6. Prepare the Pot. Drainage is essential. If you don’t want to fill up the pot with expensive orchid potting media, you can add broken clay pots or even styrofoam packing peanuts to the bottom of the new pot.
  7. Position the Plant. Orchids aren’t like terrestrial plants: they aren’t packed in dirt. To position your orchid, balance it on potting media gently so the top of the plant is level or slightly above the rim of the new pot. Gently fill in around the orchid with more potting media. I frequently rely on orchid clips to hold a newly potted in place until the roots grow enough to anchor it in place. If you don’t have an orchid clip, that’s OK, but be aware that the plant is not stable in its new home until new roots have grown.
  8. Water Thoroughly. Your newly potted orchid will need some TLC for a while, until new roots begin to emerge and the plant goes into active growth. I have found that some orchids will fail to bloom the year after they are repotted. This is OK. Orchid growing forces patience, and oftentimes, the plant will be more vigorous than ever once it has become established in its new pot.

Orchids make the perfect houseplants — they’re stylish, long-lasting and easy to care for. They’ll continue to bloom for years with minimal effort.

After years of living in the same space, things might get cramped. And the same can be said for your moth orchid. Refresh your orchid – and let it spread its roots – by giving it a new home and repotting it.

Orchids generally need to be repotted once a year. The best time to repot is just after flowering, or when new growth appears.

You’ll know it’s time to repot if any of these reasons apply to you:

  1. Your orchid has tightly tangled roots. It’s normal for Phalaenopsis orchids to have loosely tangled roots. This is a surefire sign your orchid needs to be repotted. Give plants breathing room by placing it in a larger pot every year or two with fresh potting soil.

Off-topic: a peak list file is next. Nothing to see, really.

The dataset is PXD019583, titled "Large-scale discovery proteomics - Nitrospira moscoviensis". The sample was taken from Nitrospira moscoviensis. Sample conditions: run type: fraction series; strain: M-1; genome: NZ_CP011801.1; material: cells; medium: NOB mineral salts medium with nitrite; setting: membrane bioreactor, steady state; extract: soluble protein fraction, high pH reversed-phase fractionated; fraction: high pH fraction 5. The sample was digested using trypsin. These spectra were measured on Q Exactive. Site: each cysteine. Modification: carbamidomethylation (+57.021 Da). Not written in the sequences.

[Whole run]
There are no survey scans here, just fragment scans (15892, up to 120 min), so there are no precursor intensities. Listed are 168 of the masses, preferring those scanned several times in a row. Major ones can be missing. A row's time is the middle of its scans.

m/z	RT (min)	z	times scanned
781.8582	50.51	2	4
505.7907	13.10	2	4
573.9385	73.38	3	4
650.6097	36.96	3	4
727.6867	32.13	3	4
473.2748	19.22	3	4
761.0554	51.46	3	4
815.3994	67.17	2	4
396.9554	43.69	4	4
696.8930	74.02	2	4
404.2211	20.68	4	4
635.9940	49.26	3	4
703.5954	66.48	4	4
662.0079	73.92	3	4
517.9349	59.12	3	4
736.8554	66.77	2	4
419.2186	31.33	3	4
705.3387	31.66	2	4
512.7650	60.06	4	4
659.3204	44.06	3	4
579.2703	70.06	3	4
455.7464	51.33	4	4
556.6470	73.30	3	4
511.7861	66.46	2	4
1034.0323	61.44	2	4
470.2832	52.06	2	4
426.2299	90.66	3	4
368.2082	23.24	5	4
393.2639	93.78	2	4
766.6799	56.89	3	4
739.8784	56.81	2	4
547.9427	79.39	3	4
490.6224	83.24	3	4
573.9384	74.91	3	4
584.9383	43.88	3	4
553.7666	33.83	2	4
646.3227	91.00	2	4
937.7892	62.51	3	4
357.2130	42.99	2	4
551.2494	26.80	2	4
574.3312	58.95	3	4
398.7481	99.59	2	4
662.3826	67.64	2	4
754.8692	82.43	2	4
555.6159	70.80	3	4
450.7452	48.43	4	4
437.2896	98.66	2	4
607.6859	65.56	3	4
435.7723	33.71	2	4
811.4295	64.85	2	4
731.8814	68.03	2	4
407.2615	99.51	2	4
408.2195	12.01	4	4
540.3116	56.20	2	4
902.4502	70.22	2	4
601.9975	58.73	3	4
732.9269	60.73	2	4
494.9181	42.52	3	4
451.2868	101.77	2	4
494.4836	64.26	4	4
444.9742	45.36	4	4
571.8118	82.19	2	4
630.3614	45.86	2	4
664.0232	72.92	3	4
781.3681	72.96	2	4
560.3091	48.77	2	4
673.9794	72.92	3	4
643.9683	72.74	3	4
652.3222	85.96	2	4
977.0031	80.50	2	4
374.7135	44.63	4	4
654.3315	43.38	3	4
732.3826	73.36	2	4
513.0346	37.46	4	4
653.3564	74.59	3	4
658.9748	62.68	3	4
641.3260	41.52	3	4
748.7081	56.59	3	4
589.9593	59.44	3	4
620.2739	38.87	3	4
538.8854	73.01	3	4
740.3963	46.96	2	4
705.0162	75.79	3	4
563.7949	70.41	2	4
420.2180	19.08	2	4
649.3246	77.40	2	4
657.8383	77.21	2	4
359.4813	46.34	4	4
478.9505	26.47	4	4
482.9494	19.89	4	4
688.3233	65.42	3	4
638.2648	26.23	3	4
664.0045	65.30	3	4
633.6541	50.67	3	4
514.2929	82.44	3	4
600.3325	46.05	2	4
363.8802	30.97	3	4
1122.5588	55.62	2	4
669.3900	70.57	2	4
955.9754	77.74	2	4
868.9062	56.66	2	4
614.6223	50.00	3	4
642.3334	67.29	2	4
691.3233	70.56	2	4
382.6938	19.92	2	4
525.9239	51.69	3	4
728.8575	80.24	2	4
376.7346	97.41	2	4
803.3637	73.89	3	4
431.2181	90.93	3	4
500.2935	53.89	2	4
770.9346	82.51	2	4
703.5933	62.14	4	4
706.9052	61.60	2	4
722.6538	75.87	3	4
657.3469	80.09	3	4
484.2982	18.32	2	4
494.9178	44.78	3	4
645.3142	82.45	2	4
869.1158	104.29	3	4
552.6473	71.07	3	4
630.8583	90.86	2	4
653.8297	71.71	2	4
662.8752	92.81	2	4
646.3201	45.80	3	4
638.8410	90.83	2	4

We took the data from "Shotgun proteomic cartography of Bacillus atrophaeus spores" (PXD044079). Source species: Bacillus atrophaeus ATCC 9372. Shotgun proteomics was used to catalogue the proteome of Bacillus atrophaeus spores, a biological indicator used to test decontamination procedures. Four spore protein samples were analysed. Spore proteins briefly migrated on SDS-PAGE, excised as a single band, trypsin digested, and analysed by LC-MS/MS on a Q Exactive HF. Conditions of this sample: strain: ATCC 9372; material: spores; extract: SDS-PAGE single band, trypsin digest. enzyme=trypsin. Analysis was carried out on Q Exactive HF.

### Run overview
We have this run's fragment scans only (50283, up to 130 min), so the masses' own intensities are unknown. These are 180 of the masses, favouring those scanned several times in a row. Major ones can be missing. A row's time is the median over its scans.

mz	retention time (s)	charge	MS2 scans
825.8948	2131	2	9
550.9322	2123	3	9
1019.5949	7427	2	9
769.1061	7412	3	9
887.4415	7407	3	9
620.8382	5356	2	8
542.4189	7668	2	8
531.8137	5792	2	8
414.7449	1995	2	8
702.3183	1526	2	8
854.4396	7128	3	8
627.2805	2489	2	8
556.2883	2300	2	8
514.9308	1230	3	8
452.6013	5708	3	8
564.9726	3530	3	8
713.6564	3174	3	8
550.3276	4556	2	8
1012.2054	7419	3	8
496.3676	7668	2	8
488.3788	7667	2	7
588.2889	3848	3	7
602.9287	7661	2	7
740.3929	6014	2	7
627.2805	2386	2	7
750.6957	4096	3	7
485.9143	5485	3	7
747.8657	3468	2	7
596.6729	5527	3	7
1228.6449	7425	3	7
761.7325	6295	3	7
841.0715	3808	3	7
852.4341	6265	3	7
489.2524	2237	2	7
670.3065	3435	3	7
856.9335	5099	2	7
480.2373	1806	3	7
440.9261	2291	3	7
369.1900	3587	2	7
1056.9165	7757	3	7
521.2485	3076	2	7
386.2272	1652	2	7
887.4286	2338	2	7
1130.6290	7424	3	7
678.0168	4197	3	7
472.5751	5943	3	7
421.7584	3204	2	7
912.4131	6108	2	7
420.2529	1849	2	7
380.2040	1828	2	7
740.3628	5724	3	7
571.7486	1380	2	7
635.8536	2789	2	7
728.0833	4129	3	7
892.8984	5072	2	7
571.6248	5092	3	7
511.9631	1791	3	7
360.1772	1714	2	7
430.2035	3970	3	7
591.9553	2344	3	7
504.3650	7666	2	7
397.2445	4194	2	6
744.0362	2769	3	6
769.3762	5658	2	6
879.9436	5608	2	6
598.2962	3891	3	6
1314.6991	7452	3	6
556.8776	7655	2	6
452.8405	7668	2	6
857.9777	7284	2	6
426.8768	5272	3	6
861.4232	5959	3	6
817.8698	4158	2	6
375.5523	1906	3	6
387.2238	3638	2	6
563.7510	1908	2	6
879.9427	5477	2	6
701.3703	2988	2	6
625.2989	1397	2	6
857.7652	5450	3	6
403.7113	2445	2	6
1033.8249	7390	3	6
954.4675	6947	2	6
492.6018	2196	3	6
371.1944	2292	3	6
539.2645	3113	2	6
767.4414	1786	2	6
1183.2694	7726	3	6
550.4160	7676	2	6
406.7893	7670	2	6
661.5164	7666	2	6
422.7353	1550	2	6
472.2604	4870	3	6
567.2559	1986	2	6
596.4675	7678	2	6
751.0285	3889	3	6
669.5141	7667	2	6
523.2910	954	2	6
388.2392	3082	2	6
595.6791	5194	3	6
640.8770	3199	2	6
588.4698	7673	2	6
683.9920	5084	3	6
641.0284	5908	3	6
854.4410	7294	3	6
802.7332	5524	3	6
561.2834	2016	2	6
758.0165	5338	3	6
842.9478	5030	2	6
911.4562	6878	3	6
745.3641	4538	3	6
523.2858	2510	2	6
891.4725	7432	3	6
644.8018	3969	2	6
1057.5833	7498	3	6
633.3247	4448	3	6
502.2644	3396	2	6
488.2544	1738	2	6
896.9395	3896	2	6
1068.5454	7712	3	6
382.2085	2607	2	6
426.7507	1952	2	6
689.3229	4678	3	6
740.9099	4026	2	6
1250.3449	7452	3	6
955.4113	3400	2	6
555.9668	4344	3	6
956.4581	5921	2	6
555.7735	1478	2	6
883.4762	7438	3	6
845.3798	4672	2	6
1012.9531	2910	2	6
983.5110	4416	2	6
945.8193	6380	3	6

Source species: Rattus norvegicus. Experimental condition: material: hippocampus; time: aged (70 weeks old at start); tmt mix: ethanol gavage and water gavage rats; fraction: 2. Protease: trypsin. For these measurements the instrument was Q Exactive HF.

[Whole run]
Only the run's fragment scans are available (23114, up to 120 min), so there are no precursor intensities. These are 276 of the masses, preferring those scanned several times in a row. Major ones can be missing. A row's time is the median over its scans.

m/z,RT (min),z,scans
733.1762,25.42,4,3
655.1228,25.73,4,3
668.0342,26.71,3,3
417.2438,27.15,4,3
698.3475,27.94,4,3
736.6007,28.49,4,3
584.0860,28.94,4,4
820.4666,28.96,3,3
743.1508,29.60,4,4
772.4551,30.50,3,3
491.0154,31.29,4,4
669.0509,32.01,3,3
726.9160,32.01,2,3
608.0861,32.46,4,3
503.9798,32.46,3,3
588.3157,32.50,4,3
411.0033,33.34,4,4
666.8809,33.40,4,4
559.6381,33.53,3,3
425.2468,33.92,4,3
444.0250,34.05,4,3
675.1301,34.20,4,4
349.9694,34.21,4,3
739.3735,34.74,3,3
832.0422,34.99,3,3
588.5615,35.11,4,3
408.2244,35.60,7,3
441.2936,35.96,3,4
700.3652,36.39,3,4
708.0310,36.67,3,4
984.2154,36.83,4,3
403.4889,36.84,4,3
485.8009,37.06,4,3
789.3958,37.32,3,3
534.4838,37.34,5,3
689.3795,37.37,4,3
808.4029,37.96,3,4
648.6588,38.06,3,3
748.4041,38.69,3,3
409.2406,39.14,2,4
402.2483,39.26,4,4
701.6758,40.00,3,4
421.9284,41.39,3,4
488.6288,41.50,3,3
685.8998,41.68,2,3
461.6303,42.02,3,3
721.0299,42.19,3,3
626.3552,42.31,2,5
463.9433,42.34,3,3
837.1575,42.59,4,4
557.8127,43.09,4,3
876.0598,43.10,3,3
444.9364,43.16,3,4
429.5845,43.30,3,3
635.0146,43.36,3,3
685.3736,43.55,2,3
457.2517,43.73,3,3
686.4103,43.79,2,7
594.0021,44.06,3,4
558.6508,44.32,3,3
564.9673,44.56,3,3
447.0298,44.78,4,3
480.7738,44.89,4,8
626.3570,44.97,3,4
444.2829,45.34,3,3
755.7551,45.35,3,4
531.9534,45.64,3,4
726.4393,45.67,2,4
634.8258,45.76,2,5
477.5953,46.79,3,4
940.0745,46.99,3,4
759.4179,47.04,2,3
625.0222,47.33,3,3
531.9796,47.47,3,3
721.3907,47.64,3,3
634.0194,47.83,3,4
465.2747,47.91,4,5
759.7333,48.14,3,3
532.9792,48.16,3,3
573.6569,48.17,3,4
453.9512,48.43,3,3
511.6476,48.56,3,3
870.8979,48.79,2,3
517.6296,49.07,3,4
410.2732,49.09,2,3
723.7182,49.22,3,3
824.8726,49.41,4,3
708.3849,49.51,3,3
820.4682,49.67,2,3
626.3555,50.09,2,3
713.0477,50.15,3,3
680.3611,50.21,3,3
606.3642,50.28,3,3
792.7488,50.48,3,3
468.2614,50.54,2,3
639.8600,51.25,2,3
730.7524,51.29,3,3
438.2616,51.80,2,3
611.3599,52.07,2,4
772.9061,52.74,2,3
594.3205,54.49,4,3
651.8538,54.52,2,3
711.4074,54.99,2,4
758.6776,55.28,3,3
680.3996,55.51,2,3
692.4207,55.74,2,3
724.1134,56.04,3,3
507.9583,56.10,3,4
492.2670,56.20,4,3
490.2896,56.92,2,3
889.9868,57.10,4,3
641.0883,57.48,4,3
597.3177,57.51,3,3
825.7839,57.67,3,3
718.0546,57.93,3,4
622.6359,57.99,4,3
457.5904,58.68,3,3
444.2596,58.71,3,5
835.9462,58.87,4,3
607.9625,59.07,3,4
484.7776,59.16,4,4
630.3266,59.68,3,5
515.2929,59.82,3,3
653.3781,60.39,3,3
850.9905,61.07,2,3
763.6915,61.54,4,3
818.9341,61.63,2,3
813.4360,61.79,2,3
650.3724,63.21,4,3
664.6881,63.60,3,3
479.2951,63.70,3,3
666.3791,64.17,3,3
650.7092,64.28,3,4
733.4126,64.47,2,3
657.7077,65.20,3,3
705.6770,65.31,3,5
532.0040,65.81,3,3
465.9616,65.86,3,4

2. It’s been a while since you’ve repotted. Orchids need fresh potting mix every year or so.
    This continues to provide plants with the best nutrients and encourages proper air circulation. Soil that is not replaced can retain more water, leading to root rot and leaving your orchid vulnerable to fungal diseases.
  3. Your orchid’s roots are soft and brown. If you truly waited too long to repot, you’ll notice that your orchid is holding too much water. The roots will appear brown and feel soft to the touch. Fresh orchid potting mix will provide your plant with the environment it needs to stay happy and healthy.

Think it’s time to repot? Follow the steps below to give your orchid the space and soil it needs to keep growing happy and healthy.

How to repot orchids:

  1. Choose the right medium. We suggest using Espoma Organic Orchid Mix. For best results, pre-soak orchid mix for 24 hours and allow water to drain.
  2. Remove orchid from current container and trim dead roots from the plant.
  3. Fill container to one third full with orchid mix.
  4. Position single stem plants in the center of the new pot. Position multi-stem plants against the pot wall. Staking may be required until the plants are fully established.
  5. Gently cover roots with additional mix and fill pot to 1/2 inch below rim.
  6. Water thoroughly. Add more mix if setting occurs.

Is your orchid telling you it needs to be repotted? Watch this video to learn how!